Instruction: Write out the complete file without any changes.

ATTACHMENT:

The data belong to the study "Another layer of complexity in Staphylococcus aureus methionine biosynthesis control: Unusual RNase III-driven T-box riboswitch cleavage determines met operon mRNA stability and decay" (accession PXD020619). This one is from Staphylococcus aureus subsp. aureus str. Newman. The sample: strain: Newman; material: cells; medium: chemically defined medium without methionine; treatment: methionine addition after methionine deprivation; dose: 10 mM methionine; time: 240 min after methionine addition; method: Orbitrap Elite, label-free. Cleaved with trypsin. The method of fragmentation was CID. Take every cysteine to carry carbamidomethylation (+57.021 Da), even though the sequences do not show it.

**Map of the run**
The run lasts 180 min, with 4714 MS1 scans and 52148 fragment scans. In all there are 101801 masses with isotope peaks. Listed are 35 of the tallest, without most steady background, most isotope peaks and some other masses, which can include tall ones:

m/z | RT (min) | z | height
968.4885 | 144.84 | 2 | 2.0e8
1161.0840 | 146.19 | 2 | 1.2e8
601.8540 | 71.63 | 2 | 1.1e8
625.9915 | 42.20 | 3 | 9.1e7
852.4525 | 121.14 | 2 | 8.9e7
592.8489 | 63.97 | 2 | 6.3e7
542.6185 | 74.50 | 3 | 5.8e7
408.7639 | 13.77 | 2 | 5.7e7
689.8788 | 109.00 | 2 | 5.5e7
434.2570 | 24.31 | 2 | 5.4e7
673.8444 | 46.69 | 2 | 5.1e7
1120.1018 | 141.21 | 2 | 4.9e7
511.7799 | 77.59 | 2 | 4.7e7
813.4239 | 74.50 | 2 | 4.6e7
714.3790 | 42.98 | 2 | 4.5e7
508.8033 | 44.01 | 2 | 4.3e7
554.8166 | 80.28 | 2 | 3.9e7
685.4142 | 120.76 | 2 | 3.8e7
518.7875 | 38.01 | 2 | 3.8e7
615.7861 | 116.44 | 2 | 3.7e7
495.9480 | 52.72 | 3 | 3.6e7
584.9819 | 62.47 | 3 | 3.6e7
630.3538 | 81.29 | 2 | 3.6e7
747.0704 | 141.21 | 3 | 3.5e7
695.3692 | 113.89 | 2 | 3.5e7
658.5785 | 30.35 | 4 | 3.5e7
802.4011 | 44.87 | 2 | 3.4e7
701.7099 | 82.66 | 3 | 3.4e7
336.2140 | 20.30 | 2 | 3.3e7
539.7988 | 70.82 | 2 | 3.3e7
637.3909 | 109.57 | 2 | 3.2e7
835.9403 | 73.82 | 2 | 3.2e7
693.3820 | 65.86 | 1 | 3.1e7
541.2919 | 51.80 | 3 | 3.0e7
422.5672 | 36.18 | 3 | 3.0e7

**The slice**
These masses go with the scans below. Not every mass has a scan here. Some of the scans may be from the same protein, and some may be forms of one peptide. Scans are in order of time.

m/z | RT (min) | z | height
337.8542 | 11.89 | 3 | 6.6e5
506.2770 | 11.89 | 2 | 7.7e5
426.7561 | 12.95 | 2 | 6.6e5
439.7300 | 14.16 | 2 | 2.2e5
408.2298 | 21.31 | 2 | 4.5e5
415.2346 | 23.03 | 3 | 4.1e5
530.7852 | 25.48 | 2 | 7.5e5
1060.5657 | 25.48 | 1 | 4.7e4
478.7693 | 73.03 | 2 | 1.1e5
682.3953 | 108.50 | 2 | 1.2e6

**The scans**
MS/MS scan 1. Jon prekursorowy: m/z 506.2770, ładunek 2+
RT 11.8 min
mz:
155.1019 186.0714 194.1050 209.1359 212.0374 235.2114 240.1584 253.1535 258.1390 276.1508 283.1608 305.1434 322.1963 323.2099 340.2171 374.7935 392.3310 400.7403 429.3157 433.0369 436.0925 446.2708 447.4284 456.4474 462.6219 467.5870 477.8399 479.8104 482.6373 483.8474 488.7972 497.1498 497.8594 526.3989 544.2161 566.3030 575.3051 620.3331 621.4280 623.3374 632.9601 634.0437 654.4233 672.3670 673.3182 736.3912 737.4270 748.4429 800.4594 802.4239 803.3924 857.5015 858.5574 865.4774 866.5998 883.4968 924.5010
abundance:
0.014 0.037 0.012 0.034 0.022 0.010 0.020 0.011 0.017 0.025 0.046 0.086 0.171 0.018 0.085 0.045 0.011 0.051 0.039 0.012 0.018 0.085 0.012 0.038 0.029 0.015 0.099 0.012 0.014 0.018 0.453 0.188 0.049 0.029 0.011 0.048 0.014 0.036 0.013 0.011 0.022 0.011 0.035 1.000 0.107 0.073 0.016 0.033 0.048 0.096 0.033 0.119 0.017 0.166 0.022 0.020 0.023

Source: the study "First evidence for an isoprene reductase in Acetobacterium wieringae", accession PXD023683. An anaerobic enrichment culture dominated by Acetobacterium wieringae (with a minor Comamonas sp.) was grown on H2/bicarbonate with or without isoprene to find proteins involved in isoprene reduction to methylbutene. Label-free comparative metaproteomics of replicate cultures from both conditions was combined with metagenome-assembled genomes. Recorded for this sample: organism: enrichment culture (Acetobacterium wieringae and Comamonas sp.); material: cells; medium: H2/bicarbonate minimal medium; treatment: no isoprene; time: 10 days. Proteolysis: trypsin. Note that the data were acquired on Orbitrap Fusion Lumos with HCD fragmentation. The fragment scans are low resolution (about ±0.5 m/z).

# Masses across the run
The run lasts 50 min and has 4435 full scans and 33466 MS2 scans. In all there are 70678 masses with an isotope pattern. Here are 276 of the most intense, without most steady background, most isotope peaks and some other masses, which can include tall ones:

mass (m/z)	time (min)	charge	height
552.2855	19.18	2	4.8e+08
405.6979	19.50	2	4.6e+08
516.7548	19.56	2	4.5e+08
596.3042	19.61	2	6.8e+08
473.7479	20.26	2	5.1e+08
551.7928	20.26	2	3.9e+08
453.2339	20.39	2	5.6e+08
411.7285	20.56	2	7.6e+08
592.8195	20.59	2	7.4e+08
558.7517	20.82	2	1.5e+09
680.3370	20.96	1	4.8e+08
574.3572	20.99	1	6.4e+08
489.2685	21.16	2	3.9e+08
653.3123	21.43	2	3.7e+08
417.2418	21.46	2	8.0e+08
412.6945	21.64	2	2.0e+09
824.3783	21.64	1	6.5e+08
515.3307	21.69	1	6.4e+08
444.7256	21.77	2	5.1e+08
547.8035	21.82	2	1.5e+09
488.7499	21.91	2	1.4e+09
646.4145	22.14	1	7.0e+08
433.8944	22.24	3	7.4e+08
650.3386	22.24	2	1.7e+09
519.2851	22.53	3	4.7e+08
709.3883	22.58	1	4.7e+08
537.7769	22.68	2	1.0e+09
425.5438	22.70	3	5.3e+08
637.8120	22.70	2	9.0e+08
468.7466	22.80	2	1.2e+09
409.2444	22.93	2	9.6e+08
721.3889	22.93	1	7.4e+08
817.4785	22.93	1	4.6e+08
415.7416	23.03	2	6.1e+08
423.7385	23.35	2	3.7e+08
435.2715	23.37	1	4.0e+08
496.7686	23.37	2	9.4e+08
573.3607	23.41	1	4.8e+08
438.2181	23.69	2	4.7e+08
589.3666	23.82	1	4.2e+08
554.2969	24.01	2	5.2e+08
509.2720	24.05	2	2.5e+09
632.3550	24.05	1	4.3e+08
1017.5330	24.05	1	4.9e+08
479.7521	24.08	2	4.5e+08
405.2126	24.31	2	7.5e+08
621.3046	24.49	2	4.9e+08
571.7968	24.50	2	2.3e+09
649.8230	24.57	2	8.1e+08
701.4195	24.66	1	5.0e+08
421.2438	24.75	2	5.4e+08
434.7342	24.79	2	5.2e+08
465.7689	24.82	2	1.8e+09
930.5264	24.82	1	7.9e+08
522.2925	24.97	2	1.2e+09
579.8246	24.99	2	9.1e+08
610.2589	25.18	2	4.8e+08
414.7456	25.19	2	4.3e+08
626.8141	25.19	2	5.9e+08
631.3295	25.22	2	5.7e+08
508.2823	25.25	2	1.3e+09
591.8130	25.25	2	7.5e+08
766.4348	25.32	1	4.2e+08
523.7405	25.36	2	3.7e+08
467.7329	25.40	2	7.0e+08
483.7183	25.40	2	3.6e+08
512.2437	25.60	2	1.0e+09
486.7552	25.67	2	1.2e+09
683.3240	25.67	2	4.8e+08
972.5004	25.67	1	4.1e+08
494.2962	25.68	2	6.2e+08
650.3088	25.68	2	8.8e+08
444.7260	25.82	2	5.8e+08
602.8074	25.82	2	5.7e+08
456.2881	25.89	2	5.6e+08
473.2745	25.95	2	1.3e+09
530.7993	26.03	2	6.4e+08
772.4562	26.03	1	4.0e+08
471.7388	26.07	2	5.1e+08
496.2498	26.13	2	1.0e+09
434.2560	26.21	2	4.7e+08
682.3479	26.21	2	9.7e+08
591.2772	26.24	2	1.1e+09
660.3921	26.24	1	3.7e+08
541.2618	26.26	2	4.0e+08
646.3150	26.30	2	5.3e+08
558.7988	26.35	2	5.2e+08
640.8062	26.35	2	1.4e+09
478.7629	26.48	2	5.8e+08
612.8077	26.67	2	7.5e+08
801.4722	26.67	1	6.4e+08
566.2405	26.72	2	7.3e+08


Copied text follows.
The data belong to the study "Another layer of complexity in Staphylococcus aureus methionine biosynthesis control: Unusual RNase III-driven T-box riboswitch cleavage determines met operon mRNA stability and decay" (accession PXD020619). This one is from Staphylococcus aureus subsp. aureus str. Newman. The sample: strain: Newman; material: cells; medium: chemically defined medium without methionine; treatment: methionine addition after methionine deprivation; dose: 10 mM methionine; time: 240 min after methionine addition; method: Orbitrap Elite, label-free. Cleaved with trypsin. The method of fragmentation was CID. Take every cysteine to carry carbamidomethylation (+57.021 Da), even though the sequences do not show it.

**Map of the run**
The run lasts 180 min, with 4714 MS1 scans and 52148 fragment scans. In all there are 101801 masses with isotope peaks. Listed are 35 of the tallest, without most steady background, most isotope peaks and some other masses, which can include tall ones:

m/z | RT (min) | z | height
968.4885 | 144.84 | 2 | 2.0e8
1161.0840 | 146.19 | 2 | 1.2e8
601.8540 | 71.63 | 2 | 1.1e8
625.9915 | 42.20 | 3 | 9.1e7
852.4525 | 121.14 | 2 | 8.9e7
592.8489 | 63.97 | 2 | 6.3e7
542.6185 | 74.50 | 3 | 5.8e7
408.7639 | 13.77 | 2 | 5.7e7
689.8788 | 109.00 | 2 | 5.5e7
434.2570 | 24.31 | 2 | 5.4e7
673.8444 | 46.69 | 2 | 5.1e7
1120.1018 | 141.21 | 2 | 4.9e7
511.7799 | 77.59 | 2 | 4.7e7
813.4239 | 74.50 | 2 | 4.6e7
714.3790 | 42.98 | 2 | 4.5e7
508.8033 | 44.01 | 2 | 4.3e7
554.8166 | 80.28 | 2 | 3.9e7
685.4142 | 120.76 | 2 | 3.8e7
518.7875 | 38.01 | 2 | 3.8e7
615.7861 | 116.44 | 2 | 3.7e7
495.9480 | 52.72 | 3 | 3.6e7
584.9819 | 62.47 | 3 | 3.6e7
630.3538 | 81.29 | 2 | 3.6e7
747.0704 | 141.21 | 3 | 3.5e7
695.3692 | 113.89 | 2 | 3.5e7
658.5785 | 30.35 | 4 | 3.5e7
802.4011 | 44.87 | 2 | 3.4e7
701.7099 | 82.66 | 3 | 3.4e7
336.2140 | 20.30 | 2 | 3.3e7
539.7988 | 70.82 | 2 | 3.3e7
637.3909 | 109.57 | 2 | 3.2e7
835.9403 | 73.82 | 2 | 3.2e7
693.3820 | 65.86 | 1 | 3.1e7
541.2919 | 51.80 | 3 | 3.0e7
422.5672 | 36.18 | 3 | 3.0e7

**The slice**
These masses go with the scans below. Not every mass has a scan here. Some of the scans may be from the same protein, and some may be forms of one peptide. Scans are in order of time.

m/z | RT (min) | z | height
337.8542 | 11.89 | 3 | 6.6e5
506.2770 | 11.89 | 2 | 7.7e5
426.7561 | 12.95 | 2 | 6.6e5
439.7300 | 14.16 | 2 | 2.2e5
408.2298 | 21.31 | 2 | 4.5e5
415.2346 | 23.03 | 3 | 4.1e5
530.7852 | 25.48 | 2 | 7.5e5
1060.5657 | 25.48 | 1 | 4.7e4
478.7693 | 73.03 | 2 | 1.1e5
682.3953 | 108.50 | 2 | 1.2e6

**The scans**
MS/MS scan 1. Jon prekursorowy: m/z 506.2770, ładunek 2+
RT 11.8 min
mz:
155.1019 186.0714 194.1050 209.1359 212.0374 235.2114 240.1584 253.1535 258.1390 276.1508 283.1608 305.1434 322.1963 323.2099 340.2171 374.7935 392.3310 400.7403 429.3157 433.0369 436.0925 446.2708 447.4284 456.4474 462.6219 467.5870 477.8399 479.8104 482.6373 483.8474 488.7972 497.1498 497.8594 526.3989 544.2161 566.3030 575.3051 620.3331 621.4280 623.3374 632.9601 634.0437 654.4233 672.3670 673.3182 736.3912 737.4270 748.4429 800.4594 802.4239 803.3924 857.5015 858.5574 865.4774 866.5998 883.4968 924.5010
abundance:
0.014 0.037 0.012 0.034 0.022 0.010 0.020 0.011 0.017 0.025 0.046 0.086 0.171 0.018 0.085 0.045 0.011 0.051 0.039 0.012 0.018 0.085 0.012 0.038 0.029 0.015 0.099 0.012 0.014 0.018 0.453 0.188 0.049 0.029 0.011 0.048 0.014 0.036 0.013 0.011 0.022 0.011 0.035 1.000 0.107 0.073 0.016 0.033 0.048 0.096 0.033 0.119 0.017 0.166 0.022 0.020 0.023

Source: the study "First evidence for an isoprene reductase in Acetobacterium wieringae", accession PXD023683. An anaerobic enrichment culture dominated by Acetobacterium wieringae (with a minor Comamonas sp.) was grown on H2/bicarbonate with or without isoprene to find proteins involved in isoprene reduction to methylbutene. Label-free comparative metaproteomics of replicate cultures from both conditions was combined with metagenome-assembled genomes. Recorded for this sample: organism: enrichment culture (Acetobacterium wieringae and Comamonas sp.); material: cells; medium: H2/bicarbonate minimal medium; treatment: no isoprene; time: 10 days. Proteolysis: trypsin. Note that the data were acquired on Orbitrap Fusion Lumos with HCD fragmentation. The fragment scans are low resolution (about ±0.5 m/z).

# Masses across the run
The run lasts 50 min and has 4435 full scans and 33466 MS2 scans. In all there are 70678 masses with an isotope pattern. Here are 276 of the most intense, without most steady background, most isotope peaks and some other masses, which can include tall ones:

mass (m/z)	time (min)	charge	height
552.2855	19.18	2	4.8e+08
405.6979	19.50	2	4.6e+08
516.7548	19.56	2	4.5e+08
596.3042	19.61	2	6.8e+08
473.7479	20.26	2	5.1e+08
551.7928	20.26	2	3.9e+08
453.2339	20.39	2	5.6e+08
411.7285	20.56	2	7.6e+08
592.8195	20.59	2	7.4e+08
558.7517	20.82	2	1.5e+09
680.3370	20.96	1	4.8e+08
574.3572	20.99	1	6.4e+08
489.2685	21.16	2	3.9e+08
653.3123	21.43	2	3.7e+08
417.2418	21.46	2	8.0e+08
412.6945	21.64	2	2.0e+09
824.3783	21.64	1	6.5e+08
515.3307	21.69	1	6.4e+08
444.7256	21.77	2	5.1e+08
547.8035	21.82	2	1.5e+09
488.7499	21.91	2	1.4e+09
646.4145	22.14	1	7.0e+08
433.8944	22.24	3	7.4e+08
650.3386	22.24	2	1.7e+09
519.2851	22.53	3	4.7e+08
709.3883	22.58	1	4.7e+08
537.7769	22.68	2	1.0e+09
425.5438	22.70	3	5.3e+08
637.8120	22.70	2	9.0e+08
468.7466	22.80	2	1.2e+09
409.2444	22.93	2	9.6e+08
721.3889	22.93	1	7.4e+08
817.4785	22.93	1	4.6e+08
415.7416	23.03	2	6.1e+08
423.7385	23.35	2	3.7e+08
435.2715	23.37	1	4.0e+08
496.7686	23.37	2	9.4e+08
573.3607	23.41	1	4.8e+08
438.2181	23.69	2	4.7e+08
589.3666	23.82	1	4.2e+08
554.2969	24.01	2	5.2e+08
509.2720	24.05	2	2.5e+09
632.3550	24.05	1	4.3e+08
1017.5330	24.05	1	4.9e+08
479.7521	24.08	2	4.5e+08
405.2126	24.31	2	7.5e+08
621.3046	24.49	2	4.9e+08
571.7968	24.50	2	2.3e+09
649.8230	24.57	2	8.1e+08
701.4195	24.66	1	5.0e+08
421.2438	24.75	2	5.4e+08
434.7342	24.79	2	5.2e+08
465.7689	24.82	2	1.8e+09
930.5264	24.82	1	7.9e+08
522.2925	24.97	2	1.2e+09
579.8246	24.99	2	9.1e+08
610.2589	25.18	2	4.8e+08
414.7456	25.19	2	4.3e+08
626.8141	25.19	2	5.9e+08
631.3295	25.22	2	5.7e+08
508.2823	25.25	2	1.3e+09
591.8130	25.25	2	7.5e+08
766.4348	25.32	1	4.2e+08
523.7405	25.36	2	3.7e+08
467.7329	25.40	2	7.0e+08
483.7183	25.40	2	3.6e+08
512.2437	25.60	2	1.0e+09
486.7552	25.67	2	1.2e+09
683.3240	25.67	2	4.8e+08
972.5004	25.67	1	4.1e+08
494.2962	25.68	2	6.2e+08
650.3088	25.68	2	8.8e+08
444.7260	25.82	2	5.8e+08
602.8074	25.82	2	5.7e+08
456.2881	25.89	2	5.6e+08
473.2745	25.95	2	1.3e+09
530.7993	26.03	2	6.4e+08
772.4562	26.03	1	4.0e+08
471.7388	26.07	2	5.1e+08
496.2498	26.13	2	1.0e+09
434.2560	26.21	2	4.7e+08
682.3479	26.21	2	9.7e+08
591.2772	26.24	2	1.1e+09
660.3921	26.24	1	3.7e+08
541.2618	26.26	2	4.0e+08
646.3150	26.30	2	5.3e+08
558.7988	26.35	2	5.2e+08
640.8062	26.35	2	1.4e+09
478.7629	26.48	2	5.8e+08
612.8077	26.67	2	7.5e+08
801.4722	26.67	1	6.4e+08
566.2405	26.72	2	7.3e+08